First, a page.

LOS ANGELES (CN) – Human Rights Watch on Monday dropped legal claims over a Drug Enforcement Administration bulk-surveillance program, confirming the database used to store call records was destroyed this year.
“Today we can declare victory and voluntarily dismiss our case,” Human Rights Watch senior coordinator Henry Peck said in a statement, adding that while bulk collection still continues overseas “we can celebrate a small victory for transparency and legality today, and hope for further victories to come.”
Human Rights Watch filed a federal complaint in April, claiming the bulk collection of billions of call records in more than 100 nations violated the First and Fourth Amendments of the U.S. Constitution.
Since the 1990s, the DEA collected the data to fight international drug trafficking, the group claimed.
The government insisted that it had suspended the program since 2013, and asked U.S. District Judge Philip Gutierre to dismiss the case for lack of standing. Gutierre, however, ordered the government to respond to the group’s questions about the database.
In a two-page notice filed on Monday, the group’s attorneys at the Electronic Frontier Foundation said the government had provided “additional information through discovery concerning the destruction of call records collected in bulk.”
“In a victory for millions of people in the U.S. who have placed telephone calls to locations overseas, EFF and Human Rights Watch have confirmed that the Drug Enforcement Administration’s practice of collecting those records in bulk has stopped and that the only bulk database of those records has been destroyed,” EFF attorney Mark Rumold said in a written statement.
The government assured Human Rights Watch it ended the program under penalty of perjury and Rumold said the group wanted answers because there had been too much “double-speak from the government to take those statements at face value.”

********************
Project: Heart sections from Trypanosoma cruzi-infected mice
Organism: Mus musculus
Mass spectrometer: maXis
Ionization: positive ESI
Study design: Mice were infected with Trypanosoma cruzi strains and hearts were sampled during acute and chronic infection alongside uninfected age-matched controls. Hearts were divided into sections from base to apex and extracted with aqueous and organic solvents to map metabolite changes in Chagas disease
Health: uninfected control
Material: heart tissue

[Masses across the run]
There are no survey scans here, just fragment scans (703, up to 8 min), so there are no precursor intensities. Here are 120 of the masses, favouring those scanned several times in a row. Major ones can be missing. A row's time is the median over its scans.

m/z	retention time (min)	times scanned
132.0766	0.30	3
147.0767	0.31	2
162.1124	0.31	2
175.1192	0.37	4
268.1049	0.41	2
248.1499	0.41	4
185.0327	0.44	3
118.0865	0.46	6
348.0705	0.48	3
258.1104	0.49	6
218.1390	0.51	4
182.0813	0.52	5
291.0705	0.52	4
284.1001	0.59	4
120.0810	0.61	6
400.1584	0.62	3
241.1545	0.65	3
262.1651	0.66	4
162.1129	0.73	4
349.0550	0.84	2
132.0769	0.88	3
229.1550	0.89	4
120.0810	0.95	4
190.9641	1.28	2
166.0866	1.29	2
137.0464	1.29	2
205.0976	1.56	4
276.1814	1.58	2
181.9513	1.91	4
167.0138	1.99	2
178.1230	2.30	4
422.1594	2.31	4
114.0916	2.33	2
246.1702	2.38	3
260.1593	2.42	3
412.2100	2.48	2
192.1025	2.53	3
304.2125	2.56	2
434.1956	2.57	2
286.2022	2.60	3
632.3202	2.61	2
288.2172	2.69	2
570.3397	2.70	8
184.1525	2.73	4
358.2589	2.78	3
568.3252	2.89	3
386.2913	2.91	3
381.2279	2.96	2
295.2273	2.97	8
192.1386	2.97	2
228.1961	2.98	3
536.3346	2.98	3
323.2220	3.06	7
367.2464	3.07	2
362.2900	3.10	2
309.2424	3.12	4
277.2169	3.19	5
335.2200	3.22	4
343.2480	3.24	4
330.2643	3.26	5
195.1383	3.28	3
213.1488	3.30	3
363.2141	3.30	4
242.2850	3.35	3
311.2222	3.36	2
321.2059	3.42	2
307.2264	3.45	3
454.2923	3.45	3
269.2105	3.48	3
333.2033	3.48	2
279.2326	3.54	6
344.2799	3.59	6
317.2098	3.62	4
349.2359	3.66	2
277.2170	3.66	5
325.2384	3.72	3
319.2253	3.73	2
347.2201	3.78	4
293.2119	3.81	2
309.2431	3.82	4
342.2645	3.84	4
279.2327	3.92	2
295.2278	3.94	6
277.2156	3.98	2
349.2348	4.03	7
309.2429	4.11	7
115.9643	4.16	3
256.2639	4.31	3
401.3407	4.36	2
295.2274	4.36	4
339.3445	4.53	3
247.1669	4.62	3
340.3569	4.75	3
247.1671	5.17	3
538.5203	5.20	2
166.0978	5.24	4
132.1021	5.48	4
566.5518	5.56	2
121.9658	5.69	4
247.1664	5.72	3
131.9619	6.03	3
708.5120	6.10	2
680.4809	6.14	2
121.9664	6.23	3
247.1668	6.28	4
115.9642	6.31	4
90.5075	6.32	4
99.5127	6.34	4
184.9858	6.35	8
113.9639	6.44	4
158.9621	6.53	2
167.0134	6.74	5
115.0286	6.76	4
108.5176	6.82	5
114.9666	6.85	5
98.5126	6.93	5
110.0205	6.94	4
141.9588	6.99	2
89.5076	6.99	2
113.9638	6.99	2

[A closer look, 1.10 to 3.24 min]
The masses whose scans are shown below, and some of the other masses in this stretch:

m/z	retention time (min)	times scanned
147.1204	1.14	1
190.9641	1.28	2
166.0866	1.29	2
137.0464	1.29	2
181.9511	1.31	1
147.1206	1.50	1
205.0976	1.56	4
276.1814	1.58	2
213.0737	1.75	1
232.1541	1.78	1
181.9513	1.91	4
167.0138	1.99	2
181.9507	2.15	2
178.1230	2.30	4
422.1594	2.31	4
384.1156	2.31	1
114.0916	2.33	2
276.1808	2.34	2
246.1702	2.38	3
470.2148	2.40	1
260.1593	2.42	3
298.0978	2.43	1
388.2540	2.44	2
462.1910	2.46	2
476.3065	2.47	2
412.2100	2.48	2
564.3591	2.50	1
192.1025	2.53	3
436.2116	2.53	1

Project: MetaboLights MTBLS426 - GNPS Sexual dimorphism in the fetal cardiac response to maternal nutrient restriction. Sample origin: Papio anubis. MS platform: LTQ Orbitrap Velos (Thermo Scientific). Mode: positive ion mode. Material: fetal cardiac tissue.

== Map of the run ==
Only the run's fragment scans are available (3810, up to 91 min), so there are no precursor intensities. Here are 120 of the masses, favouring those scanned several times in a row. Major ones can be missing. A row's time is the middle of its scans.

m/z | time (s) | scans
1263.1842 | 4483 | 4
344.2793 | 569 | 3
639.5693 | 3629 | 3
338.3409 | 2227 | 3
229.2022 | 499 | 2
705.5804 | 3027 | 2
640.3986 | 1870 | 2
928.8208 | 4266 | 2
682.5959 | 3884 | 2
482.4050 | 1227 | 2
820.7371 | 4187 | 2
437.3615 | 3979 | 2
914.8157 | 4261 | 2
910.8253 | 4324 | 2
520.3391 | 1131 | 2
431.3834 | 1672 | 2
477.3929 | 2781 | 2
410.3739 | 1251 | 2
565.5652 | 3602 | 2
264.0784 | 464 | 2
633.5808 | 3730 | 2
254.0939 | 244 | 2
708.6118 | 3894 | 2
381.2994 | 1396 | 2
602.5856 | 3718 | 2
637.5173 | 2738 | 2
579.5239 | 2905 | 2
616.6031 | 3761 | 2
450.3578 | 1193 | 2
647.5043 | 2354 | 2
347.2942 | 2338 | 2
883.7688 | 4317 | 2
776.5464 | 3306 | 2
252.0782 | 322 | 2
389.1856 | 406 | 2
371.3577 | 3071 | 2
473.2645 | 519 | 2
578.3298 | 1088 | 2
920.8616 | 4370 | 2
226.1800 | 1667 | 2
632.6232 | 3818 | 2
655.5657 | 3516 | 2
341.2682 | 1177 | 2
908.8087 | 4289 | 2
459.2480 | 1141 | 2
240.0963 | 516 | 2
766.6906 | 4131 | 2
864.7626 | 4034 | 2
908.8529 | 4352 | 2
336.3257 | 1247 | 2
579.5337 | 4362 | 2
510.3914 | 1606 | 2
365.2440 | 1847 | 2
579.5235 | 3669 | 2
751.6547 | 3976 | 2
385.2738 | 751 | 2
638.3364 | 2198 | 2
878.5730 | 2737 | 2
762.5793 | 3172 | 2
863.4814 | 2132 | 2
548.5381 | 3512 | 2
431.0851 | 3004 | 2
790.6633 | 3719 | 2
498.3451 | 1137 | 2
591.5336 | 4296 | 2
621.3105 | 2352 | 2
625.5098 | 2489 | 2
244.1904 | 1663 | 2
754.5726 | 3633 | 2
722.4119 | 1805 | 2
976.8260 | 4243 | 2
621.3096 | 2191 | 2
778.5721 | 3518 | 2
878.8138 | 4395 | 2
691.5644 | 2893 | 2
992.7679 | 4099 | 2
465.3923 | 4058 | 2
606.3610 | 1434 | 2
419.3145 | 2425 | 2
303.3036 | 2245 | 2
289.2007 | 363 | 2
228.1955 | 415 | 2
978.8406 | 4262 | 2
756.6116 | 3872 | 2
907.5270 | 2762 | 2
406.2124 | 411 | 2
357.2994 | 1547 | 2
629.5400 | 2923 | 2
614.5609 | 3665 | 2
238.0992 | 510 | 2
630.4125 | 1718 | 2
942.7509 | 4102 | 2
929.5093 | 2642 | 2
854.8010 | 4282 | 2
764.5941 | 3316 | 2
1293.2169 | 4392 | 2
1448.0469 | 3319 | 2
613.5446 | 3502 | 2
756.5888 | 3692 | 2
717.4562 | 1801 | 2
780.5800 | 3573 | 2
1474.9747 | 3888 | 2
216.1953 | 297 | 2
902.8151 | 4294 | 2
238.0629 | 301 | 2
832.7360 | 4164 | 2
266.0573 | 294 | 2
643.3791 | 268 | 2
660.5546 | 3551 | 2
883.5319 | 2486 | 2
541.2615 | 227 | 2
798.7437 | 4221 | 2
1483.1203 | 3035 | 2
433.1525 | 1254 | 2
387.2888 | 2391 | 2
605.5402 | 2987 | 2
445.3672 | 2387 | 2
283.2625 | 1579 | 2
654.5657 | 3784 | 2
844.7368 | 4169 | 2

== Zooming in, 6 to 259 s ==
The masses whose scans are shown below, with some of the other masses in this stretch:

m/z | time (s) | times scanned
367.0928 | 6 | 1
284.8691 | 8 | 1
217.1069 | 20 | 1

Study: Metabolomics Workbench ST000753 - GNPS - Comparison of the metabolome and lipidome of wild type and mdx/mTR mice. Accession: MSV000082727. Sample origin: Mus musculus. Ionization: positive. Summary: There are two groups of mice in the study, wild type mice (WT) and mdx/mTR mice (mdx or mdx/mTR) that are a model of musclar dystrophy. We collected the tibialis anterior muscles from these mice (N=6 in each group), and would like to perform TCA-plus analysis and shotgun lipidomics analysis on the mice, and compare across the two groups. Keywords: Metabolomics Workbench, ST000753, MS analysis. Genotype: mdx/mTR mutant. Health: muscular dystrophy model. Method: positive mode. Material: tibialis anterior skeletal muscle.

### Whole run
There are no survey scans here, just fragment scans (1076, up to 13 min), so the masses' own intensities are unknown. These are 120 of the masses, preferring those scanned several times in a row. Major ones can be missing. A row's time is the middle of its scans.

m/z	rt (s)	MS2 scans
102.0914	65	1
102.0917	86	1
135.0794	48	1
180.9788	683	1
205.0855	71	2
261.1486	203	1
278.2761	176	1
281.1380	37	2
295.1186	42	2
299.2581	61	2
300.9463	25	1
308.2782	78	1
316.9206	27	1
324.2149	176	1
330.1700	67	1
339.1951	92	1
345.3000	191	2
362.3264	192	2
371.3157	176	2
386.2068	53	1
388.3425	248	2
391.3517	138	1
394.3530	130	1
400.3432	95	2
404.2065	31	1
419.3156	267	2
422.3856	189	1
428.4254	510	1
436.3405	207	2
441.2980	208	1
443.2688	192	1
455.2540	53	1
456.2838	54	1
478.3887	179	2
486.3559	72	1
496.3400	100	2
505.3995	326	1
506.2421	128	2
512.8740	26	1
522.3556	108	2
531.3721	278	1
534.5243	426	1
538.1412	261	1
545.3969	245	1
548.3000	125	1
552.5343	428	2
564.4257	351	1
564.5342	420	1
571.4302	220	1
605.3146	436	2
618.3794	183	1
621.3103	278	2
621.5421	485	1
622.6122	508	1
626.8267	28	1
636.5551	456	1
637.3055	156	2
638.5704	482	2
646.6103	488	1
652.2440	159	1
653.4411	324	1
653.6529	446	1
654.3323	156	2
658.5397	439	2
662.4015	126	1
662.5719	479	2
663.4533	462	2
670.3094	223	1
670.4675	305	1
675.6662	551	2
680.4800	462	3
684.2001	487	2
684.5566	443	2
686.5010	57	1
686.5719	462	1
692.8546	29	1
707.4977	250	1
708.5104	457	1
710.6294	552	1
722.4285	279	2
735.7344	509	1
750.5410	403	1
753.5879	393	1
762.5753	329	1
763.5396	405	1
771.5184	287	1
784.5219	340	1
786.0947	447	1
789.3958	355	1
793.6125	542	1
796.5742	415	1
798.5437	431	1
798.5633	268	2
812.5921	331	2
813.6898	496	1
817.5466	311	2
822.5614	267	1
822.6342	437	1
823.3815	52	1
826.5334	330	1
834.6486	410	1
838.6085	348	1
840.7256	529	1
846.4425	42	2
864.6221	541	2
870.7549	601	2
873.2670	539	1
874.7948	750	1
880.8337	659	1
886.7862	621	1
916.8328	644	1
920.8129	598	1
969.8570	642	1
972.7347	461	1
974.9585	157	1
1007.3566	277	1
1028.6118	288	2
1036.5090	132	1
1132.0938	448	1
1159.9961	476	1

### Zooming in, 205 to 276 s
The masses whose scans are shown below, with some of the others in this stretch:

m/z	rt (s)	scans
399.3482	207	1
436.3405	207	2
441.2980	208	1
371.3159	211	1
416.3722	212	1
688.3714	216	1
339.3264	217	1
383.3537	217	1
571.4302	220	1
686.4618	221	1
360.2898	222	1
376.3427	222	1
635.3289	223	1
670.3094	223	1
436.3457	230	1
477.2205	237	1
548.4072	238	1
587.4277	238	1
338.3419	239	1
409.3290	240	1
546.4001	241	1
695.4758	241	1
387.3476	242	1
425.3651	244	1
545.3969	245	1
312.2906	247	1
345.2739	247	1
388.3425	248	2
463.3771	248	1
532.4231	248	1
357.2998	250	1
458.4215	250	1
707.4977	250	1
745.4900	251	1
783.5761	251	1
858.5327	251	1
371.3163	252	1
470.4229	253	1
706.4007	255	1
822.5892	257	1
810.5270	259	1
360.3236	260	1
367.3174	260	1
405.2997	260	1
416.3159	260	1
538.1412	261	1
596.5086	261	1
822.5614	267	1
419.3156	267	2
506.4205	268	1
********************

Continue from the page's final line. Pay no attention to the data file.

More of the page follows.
“We wanted them to answer our questions about the program, on our terms,” Rumold said.
The government confirmed that it stored call records on the DEA database, that it did not make “wholesale copies” of the data, and only searched the database when officials had a “reasonable articulable suspicion” that a phone number was part of an ongoing investigation.
Call records older than two years were automatically deleted, Rumold wrote, and the government stopped using the database in August 2013.
“By January 2015, the DEA had deleted the bulk database. This included destruction of any temporary files used to standardize the records after obtaining them from phone providers,” Rumold wrote.
The attorney said the government “still retains some illegally collected records” in PDF files but only keeps records “returned in response to a query of the database.”
“It also appears that, when the program was operational, agencies were instructed to destroy reports generated from querying the database after the reports were no longer needed, presumably in order to conceal the existence of the program,” Rumold added.
According to the lawsuit, the mass surveillance program was “carried out in secret for years” and was up and running in 1992.
This year, the government admitted the existence of the DEA program in a criminal case against a man accused of illegally exporting goods to Iran.
In a declaration this past January, a DEA agent said that calls made from the United States to designated foreign countries were intercepted as part of law enforcement efforts against the international drug trade.
Rumold said it is likely the National Security Agency and the DEA still undertake bulk collection of international call records.
“Nevertheless, the end of the NSA’s domestic bulk collection and now the confirmed end of the DEA’s program represents a significant step forward in curtailing some of these abuses,” Rumold said.
Earlier this year, Congress enacted the USA Freedom Act to modify the Patriot Act and end the nationwide bulk collection of call records.
U.S. Department of Justice attorney Kathryn Wyer did not immediately respond to an emailed request for comment.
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